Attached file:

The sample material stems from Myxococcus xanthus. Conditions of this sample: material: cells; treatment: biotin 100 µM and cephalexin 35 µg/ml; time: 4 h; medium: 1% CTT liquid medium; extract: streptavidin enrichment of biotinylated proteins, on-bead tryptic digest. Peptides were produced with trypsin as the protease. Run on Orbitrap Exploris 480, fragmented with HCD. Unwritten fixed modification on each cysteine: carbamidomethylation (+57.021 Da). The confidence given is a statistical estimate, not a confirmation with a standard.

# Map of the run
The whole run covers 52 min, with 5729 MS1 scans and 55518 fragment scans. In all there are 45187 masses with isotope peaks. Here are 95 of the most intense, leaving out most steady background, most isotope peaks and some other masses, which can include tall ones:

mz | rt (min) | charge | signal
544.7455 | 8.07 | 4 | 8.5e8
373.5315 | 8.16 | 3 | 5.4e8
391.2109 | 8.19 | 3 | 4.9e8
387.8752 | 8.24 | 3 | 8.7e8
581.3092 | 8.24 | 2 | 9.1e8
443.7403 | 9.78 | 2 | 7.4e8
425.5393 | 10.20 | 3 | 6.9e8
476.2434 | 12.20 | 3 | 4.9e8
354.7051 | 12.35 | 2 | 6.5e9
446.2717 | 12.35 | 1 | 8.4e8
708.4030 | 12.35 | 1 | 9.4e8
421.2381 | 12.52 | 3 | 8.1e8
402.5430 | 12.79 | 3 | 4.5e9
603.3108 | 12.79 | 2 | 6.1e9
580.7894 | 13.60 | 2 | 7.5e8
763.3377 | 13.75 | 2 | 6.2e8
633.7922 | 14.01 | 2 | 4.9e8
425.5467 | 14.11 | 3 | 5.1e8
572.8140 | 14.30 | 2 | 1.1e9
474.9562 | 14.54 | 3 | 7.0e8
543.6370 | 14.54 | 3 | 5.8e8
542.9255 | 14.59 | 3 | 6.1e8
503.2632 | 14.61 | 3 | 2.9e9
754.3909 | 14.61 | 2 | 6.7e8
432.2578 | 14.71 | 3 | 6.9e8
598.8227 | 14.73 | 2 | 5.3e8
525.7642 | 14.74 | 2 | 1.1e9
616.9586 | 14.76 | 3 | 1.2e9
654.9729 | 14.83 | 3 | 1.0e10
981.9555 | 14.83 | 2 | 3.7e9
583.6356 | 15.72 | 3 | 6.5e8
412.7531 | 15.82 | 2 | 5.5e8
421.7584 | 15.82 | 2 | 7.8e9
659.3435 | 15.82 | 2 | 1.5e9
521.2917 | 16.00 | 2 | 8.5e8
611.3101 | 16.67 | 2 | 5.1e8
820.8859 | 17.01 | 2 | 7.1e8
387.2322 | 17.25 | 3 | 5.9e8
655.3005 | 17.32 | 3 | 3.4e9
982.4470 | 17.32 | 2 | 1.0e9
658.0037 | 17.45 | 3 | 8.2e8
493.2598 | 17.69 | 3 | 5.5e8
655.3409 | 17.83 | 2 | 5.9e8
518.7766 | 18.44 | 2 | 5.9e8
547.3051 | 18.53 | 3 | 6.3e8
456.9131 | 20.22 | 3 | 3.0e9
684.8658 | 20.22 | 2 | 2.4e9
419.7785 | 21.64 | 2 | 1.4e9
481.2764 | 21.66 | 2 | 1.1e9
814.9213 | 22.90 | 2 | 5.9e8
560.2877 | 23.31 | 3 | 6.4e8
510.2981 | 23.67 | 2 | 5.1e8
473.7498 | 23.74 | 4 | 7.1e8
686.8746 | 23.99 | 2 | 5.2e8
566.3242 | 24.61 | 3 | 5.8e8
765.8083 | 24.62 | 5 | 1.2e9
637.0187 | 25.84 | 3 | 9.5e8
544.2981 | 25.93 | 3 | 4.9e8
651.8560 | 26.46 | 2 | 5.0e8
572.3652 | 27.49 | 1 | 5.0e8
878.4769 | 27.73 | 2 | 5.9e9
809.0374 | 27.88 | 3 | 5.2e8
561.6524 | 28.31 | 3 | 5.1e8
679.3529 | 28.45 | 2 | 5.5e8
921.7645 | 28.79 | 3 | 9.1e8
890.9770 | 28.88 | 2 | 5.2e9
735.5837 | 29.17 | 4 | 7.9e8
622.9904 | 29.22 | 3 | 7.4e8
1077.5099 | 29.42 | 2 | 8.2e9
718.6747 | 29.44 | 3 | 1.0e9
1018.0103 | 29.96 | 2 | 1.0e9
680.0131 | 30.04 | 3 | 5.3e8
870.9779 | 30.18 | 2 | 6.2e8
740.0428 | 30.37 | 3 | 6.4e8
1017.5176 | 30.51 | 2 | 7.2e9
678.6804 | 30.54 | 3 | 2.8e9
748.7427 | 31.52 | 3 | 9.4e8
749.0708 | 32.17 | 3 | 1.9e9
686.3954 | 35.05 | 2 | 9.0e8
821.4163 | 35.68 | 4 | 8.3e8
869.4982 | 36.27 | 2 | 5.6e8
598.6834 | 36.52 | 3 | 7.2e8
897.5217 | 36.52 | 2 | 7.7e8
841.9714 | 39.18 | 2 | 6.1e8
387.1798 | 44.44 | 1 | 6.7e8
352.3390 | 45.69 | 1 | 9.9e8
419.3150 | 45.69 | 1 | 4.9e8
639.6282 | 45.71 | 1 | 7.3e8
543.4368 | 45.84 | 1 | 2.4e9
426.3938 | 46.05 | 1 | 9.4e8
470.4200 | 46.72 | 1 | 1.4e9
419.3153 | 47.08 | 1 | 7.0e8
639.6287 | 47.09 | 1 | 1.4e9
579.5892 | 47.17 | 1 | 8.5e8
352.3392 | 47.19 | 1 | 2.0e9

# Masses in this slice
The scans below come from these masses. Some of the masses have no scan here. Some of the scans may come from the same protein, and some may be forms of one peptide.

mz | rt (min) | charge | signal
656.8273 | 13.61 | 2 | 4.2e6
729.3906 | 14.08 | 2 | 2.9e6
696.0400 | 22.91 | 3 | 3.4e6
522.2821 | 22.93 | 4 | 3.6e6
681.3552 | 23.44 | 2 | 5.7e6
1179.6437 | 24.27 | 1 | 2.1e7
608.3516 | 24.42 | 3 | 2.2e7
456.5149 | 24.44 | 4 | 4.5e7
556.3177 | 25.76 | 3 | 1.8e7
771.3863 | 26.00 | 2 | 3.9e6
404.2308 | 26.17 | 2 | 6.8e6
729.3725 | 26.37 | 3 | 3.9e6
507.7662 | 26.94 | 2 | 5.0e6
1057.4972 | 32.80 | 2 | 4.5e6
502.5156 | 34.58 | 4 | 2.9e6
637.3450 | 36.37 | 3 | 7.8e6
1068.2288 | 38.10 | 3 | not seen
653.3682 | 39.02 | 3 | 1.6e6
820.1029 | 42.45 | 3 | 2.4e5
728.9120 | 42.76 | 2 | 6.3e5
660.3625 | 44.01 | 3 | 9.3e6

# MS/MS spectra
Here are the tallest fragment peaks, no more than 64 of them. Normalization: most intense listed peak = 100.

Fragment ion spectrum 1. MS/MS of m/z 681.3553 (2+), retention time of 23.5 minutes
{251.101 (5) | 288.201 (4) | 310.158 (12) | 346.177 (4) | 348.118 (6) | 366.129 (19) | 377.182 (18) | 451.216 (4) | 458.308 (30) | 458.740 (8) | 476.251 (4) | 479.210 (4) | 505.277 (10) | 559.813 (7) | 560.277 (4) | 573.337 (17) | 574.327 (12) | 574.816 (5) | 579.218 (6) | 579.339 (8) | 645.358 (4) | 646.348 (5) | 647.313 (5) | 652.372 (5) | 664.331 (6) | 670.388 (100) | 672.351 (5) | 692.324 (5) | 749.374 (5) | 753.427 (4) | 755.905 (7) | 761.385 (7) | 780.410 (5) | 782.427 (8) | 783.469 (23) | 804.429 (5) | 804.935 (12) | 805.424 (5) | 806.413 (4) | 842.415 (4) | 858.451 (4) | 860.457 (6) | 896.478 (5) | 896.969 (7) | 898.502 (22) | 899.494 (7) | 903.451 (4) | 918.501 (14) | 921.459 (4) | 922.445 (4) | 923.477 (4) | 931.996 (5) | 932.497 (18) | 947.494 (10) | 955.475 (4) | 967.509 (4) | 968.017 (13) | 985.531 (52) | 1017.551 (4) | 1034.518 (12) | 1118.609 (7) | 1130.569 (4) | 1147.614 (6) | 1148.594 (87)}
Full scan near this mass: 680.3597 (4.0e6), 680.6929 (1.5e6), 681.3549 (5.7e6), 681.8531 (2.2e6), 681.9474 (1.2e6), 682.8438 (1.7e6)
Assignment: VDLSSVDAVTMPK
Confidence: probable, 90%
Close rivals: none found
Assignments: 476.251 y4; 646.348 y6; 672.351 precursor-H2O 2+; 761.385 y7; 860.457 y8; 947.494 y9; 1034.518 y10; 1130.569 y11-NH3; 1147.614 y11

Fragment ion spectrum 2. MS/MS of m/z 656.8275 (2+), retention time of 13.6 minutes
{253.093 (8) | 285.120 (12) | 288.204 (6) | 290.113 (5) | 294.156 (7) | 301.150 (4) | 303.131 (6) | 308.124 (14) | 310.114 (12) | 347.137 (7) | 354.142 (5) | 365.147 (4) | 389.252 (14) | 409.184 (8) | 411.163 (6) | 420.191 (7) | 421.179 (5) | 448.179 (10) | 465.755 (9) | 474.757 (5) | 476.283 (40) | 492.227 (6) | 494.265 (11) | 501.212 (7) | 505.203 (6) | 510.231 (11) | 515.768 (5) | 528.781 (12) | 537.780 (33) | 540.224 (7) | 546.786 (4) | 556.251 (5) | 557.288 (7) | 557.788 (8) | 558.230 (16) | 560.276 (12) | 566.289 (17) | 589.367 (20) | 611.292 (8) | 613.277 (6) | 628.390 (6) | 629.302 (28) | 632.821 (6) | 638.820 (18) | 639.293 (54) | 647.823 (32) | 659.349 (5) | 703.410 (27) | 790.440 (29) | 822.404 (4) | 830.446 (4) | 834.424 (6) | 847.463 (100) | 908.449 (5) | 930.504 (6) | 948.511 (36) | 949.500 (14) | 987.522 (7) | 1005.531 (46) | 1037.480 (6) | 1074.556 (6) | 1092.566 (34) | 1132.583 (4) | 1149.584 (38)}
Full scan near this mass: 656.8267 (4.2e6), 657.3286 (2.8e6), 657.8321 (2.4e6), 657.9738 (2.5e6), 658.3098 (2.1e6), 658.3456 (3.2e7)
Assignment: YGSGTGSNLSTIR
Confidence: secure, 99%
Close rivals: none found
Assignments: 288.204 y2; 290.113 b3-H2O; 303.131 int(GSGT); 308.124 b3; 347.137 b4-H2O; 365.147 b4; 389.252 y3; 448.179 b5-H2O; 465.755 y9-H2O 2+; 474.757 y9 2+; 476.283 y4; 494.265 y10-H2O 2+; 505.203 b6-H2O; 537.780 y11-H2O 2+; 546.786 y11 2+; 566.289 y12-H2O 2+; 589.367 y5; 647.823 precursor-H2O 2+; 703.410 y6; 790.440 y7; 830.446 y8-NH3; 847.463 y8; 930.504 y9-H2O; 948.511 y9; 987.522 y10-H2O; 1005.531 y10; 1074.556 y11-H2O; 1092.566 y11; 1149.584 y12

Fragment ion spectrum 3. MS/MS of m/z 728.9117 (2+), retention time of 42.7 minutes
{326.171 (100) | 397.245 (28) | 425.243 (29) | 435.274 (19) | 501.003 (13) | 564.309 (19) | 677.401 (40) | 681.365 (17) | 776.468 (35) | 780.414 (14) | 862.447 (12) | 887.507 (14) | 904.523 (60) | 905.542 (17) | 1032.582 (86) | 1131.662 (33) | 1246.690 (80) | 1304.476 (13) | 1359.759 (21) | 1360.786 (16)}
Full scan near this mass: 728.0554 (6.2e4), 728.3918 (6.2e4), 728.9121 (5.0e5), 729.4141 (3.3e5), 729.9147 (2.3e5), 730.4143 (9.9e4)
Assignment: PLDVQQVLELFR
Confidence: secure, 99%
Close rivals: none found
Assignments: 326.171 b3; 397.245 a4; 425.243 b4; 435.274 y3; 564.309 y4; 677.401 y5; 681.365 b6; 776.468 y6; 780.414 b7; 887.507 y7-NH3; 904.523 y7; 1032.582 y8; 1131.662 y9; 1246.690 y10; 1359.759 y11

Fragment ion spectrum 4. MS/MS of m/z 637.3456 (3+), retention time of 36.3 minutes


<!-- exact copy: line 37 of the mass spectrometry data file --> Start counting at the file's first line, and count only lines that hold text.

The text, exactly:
421.7584 | 15.82 | 2 | 7.8e9